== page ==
• Friday, June 16, 2006

    Salute to New Orleans - Laissez le bon temps rouler!

    Nothing is better than when you are traveling and you connect with a local - someone who knows more than your tourist guide about the area. I love it when I can find someone to recommend where the locals will go to eat, to hear music, to drink. I’ll try to learn a phrase or two in the local language or patois to ensure I can at least get a laugh. If you can share a laugh with a stranger, you're halfway there. Some of my best experiences have been those where I took that leap of faith, and went to the place not listed in the guide book.

    One of my favorite things to do when traveling is to wander with camera in hand and just let my eye guide me. It’s hard to do if you’re traveling with someone else. Oddly enough, I've found not everyone is interested in waiting around for a breeze that will make that curtain in the shot you’ve framed move…just so. (no this photo is not one of mine...)

    I feel so lucky to have visited New Orleans before the devastation of the storms. One of our days there we asked a taxi driver for a recommendation for lunch. We told him we did not want to go to a tourist place, but wanted to go where the locals know they can get a good lunch.

    He said, “Mother’s - that’s where we go.” So, Mother’s it was. There was a short line out front which we attributed to the time of day – lunch rush. Once inside the very casual, cafeteria style place, we knew we were in good hands. You can always rely on good smells and smiles all around. The place was probably a mix of locals and tourists like us who were willing to go just a bit off the beaten path. Since it was one of my first meals in New Orleans, we decided to order a bunch of things to sample. C. was a little surprised that the women behind the counter all called him “Honey” or "Baby" or "Sugar" - that's right, Sugar, New Orleans is not L.A. Y'all in the South now.

    We ordered “a cup” of this and a bit of that. As we made our way down the line, I could tell by the looks from the ladies behind the counter that we were quickly and easily pegged as newbies. By the time we got to the end of the line, two trays were barely enough to carry our food! We actually ended up taking two tables to hold all the food from our plastic trays. Clearly, our taxi driver had forgotten to warn us about portion size.

    Everything was delicious and unpretentious. You could imagine you were at a favorite Aunt's house, a family reunion or a summer church picnic. With contributions from Native Choctaw Indians, African slaves, Cajuns, French Creole, and Spanish, it's clear to see why everyone feels welcome and well-fed.

    Another evening we took the advice of a new friend and found a jazz bar - way, way off the beaten path. Total local neighborhood, no tourists at all. It was one of the favorite discoveries of the trip.

    Eating my way through as many of the glorious food tradtions as I could each day, I came to love Gumbo, and jambalaya, po boys, and beignet. The genuine laid back pace, the love of jazz, the flirtatious charm of the people, as well as the phenomenal food traditions, makes it hard to forget. I hope to get back there soon.

    On the anniversary of the devastating hurricanes, some of my fellow Suite101.com food writers and I have devoted columns to a Salute to New Orleans. Thanks Michael for a chance to re-visit New Orleans, if only in memory for now.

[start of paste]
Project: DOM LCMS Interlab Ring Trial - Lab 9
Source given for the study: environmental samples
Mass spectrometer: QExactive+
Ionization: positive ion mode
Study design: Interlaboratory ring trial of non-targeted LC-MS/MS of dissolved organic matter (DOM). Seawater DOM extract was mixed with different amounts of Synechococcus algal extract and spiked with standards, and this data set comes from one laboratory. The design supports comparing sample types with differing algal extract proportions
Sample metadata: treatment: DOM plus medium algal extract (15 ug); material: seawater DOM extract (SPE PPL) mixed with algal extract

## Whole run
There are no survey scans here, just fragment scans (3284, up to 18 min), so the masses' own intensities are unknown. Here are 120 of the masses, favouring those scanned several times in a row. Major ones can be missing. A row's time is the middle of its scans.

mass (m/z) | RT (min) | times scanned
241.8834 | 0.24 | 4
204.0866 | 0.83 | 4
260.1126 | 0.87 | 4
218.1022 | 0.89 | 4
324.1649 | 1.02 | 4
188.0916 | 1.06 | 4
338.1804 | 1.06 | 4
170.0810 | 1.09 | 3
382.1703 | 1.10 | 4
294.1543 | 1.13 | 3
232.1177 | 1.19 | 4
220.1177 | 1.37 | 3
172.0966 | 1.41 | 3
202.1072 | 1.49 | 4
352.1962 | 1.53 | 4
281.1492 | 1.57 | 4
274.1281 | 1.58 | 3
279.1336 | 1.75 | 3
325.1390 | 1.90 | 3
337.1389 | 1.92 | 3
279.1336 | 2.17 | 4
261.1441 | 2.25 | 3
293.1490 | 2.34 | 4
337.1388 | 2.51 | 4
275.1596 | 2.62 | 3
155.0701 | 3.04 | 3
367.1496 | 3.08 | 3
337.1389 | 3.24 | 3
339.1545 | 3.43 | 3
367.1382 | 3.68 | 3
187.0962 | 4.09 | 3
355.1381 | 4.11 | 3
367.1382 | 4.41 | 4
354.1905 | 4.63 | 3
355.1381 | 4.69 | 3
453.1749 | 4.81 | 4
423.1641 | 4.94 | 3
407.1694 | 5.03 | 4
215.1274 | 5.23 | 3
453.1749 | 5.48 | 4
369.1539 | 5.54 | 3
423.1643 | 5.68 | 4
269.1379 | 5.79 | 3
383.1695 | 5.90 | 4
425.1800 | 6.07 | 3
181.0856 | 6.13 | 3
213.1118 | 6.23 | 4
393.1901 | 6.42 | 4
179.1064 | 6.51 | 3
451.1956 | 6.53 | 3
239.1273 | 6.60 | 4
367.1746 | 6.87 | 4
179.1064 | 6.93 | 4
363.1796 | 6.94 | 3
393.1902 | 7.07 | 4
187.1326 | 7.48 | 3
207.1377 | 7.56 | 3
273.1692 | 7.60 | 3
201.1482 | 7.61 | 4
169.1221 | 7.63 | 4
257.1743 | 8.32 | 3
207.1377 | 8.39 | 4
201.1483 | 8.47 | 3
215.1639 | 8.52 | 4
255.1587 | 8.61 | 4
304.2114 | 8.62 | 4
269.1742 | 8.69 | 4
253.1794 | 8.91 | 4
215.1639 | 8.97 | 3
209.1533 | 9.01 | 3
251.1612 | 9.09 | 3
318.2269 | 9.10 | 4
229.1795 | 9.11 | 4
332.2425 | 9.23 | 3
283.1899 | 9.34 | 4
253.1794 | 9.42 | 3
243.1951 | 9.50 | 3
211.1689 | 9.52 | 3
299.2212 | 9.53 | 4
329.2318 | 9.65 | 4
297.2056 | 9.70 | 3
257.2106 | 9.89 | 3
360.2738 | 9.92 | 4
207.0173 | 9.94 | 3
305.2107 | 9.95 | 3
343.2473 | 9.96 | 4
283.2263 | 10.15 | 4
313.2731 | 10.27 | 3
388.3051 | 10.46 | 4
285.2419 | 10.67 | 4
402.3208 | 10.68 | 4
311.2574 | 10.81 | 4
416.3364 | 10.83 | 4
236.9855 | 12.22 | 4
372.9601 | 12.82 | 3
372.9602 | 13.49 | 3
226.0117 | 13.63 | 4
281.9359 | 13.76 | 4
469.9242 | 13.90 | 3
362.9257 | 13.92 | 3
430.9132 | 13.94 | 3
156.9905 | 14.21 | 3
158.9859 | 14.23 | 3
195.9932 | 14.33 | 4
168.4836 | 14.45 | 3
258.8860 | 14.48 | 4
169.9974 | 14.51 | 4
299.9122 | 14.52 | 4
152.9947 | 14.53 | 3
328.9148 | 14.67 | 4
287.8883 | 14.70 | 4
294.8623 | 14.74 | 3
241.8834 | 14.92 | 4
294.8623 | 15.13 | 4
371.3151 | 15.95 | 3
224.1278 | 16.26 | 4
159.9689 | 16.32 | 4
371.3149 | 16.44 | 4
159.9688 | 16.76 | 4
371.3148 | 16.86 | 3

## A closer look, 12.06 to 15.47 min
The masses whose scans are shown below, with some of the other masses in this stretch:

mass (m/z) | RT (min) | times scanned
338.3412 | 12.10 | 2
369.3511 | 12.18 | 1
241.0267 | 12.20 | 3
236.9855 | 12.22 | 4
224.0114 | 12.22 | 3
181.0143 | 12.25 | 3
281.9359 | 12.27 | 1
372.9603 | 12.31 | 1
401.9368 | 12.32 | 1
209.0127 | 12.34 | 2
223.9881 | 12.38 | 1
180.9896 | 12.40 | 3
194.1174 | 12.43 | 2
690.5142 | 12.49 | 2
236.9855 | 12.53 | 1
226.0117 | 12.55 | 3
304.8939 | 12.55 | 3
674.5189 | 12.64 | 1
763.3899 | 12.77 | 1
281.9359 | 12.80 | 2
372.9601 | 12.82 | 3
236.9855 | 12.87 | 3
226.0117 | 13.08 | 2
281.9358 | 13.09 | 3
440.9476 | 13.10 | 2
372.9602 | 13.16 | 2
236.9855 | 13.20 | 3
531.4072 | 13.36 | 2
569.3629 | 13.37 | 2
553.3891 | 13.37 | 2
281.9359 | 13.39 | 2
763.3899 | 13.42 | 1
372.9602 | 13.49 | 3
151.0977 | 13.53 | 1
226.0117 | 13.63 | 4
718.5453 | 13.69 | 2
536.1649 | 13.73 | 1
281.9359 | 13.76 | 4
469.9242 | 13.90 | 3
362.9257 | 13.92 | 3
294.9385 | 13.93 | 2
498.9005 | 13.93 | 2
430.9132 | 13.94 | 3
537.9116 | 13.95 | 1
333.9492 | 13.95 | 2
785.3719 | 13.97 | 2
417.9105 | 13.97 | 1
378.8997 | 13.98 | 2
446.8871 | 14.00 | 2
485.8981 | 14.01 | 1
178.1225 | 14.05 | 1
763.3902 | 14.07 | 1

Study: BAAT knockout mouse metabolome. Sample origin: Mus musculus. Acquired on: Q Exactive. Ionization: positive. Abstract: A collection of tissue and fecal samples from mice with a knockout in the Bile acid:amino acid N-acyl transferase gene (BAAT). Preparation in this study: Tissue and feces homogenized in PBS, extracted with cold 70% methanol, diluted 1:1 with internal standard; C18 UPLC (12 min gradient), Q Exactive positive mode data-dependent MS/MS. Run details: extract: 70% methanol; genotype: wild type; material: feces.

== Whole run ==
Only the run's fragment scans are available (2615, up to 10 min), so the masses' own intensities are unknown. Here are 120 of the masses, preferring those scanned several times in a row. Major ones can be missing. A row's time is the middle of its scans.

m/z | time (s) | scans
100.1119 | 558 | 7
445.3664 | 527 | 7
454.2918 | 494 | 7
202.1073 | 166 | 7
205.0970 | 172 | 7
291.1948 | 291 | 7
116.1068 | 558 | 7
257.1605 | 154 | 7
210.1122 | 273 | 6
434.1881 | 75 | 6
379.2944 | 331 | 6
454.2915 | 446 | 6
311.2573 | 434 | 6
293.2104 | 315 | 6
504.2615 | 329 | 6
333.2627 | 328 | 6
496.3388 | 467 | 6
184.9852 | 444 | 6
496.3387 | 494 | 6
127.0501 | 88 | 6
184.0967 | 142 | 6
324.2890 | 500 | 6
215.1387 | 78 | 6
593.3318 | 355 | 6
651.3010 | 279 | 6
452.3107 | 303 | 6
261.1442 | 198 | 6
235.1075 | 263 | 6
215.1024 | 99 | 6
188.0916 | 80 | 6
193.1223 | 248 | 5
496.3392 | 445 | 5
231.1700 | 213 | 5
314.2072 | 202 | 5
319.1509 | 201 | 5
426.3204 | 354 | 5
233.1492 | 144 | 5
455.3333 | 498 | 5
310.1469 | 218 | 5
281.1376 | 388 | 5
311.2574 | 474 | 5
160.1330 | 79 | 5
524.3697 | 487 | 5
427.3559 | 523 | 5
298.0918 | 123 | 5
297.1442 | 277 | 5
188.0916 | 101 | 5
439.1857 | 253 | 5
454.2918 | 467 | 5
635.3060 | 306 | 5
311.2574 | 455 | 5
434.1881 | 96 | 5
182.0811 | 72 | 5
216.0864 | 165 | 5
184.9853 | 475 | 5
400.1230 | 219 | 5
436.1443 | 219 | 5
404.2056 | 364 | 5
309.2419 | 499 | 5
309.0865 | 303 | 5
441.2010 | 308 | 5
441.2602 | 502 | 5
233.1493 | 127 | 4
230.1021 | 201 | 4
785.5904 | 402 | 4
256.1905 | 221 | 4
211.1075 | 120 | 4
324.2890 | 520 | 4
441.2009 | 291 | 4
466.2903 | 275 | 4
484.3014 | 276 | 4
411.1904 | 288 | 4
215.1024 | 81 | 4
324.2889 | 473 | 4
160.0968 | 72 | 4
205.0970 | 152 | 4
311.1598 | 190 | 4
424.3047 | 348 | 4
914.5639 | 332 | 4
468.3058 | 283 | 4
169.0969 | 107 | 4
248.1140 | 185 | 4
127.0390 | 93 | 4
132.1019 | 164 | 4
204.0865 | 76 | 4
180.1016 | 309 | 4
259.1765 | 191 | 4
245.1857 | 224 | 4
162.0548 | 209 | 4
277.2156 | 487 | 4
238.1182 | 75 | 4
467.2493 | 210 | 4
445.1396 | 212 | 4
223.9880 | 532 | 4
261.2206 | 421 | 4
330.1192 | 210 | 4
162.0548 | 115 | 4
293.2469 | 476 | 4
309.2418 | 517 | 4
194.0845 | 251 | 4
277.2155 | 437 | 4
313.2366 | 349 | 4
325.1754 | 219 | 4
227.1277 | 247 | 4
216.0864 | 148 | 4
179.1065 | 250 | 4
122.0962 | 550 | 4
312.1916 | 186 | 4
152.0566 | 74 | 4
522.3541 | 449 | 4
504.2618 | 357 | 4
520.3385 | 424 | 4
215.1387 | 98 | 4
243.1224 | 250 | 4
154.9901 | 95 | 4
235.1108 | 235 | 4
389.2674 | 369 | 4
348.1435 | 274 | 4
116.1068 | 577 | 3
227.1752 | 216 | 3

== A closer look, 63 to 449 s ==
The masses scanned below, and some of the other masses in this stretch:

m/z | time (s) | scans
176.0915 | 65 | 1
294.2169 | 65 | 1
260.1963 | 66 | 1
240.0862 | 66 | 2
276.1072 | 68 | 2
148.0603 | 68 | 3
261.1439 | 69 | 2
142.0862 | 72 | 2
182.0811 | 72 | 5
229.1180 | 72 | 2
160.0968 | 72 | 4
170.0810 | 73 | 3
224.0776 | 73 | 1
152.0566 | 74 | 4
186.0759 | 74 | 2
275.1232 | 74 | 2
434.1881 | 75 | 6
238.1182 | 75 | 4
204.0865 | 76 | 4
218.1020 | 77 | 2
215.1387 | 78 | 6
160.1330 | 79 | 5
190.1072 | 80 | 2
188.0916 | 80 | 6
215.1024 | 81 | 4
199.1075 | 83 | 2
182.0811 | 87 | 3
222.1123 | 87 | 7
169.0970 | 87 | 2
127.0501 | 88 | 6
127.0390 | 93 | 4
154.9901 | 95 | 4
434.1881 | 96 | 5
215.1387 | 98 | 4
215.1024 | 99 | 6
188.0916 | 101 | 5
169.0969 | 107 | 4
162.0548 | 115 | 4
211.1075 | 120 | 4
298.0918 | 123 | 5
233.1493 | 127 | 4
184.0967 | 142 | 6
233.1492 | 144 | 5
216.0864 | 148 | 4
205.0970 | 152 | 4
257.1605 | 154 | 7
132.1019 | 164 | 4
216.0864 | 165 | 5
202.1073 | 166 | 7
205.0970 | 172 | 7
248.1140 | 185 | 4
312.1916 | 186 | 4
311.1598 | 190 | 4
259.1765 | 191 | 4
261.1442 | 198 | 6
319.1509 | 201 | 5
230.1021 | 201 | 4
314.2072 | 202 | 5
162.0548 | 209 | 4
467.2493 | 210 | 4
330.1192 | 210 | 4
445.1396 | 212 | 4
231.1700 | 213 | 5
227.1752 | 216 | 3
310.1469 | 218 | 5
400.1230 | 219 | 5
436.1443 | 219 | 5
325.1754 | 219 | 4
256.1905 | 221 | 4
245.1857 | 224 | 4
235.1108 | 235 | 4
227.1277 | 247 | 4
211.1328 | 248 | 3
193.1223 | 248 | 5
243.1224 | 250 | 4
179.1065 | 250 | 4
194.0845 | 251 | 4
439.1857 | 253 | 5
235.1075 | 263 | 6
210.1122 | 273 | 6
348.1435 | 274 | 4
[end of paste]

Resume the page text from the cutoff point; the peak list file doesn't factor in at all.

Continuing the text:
Y'all stop by, Honey!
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    Monday, June 12, 2006

    Pat's Rules - Geno's Roils

    The City of Brotherly love gets another black eye thanks to the offensive English-only ordering policy at Geno's Cheesesteaks.

    "This Is AMERICA: WHEN ORDERING `SPEAK ENGLISH.'" Proclaims a sign owner Geno Vento posted at his Order window.

    Simmering just below his professed good intent to help immigrants learn English is palpable anti-immigrant bile. If he really wants to help, why doesn't he sponsor English as a Second Language courses for new immigrants? Or, he could volunteer to mentor non-English speakers. I won't hold my breath.

    Apparently, Vento is not new to race-based controversy. He serves "Freedom Fries" - which I thought was ridiculous to begin with and laughably passe. His own Sicilian grandparents faced xenophobia when they immigrated to Philly but memories are often morphed by having achieved a small piece of the pie. Now, rather than empathy for the next wave of immigrants, he holds only contempt. His goal is to hold onto his and prevent them from getting theirs.

    As the edgy neighborhood attracts more diverse homeowners, and young Latino and Asian professionals seek affordable housing, one has to wonder if he's just finding an outlet for his anger at the changing face of the neighborhood. (Pun intended.)

    Geno's ugliness certainly turns my stomach ... towards Pat's. Insiders will tell you that Pat's is the original and the best. (Thanks for the tip Peter V.!)

    For the uninitiated, a long-standing rivalry exists between Pat's and Geno's - both located a stone's throw from each other.

    Hey Pat - I'll take mine "wit". For those of you who haven't found your way to Pat's (the King of Cheesesteaks) yet: "wit" is ordering jargon for "with onions." As one commentator notes, it's not the King's English, but it'll do.

    How ironic that the tourism brochures flaunt the ordering jargon as one of the city's charms. Will they add a note about Geno's new ordering policy?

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    Tuesday, June 06, 2006

    Sauvage? Moi?

    Yes, savagely in love with Asparagus. Finding some "asperges sauvage" in Savenor's yesterday, I immediately recalled my trip 3 (eek) years ago which included my first ever trip to French Laundry, my first ever trip to the even better La Toque and my first experience with wild asparagus.

    So delicate, so tender and yet so ...(dare I say it?...phallic.) O come on, look at them. It didn't occur to you? Well yes, this is exciting stuff...Just the crisp, green delicate flavor of asparagus, slightly reminiscent of its family tree (also containing onions, leeks and garlic).

    Anyway, I promised myself and anyone that would listen that this blog would not turn into the prosaic "what I had for dinner" dreck, but you will indulge me just this once?

    I blanched the tender young wild asparagus, then tossed them a bit with some EVOO and one clove of garlic slivered ever so thin. After the farfalle were al dente (we must dress for our special dinner guest, mais non?) tossed the garlic, oil, asparagus into the pasta pot, with some light cream. As the cream reduced, tossed the farfalle back in with some freshly grated Parmesan. Topped with fleur de sel and crushed black pepper. Heaven.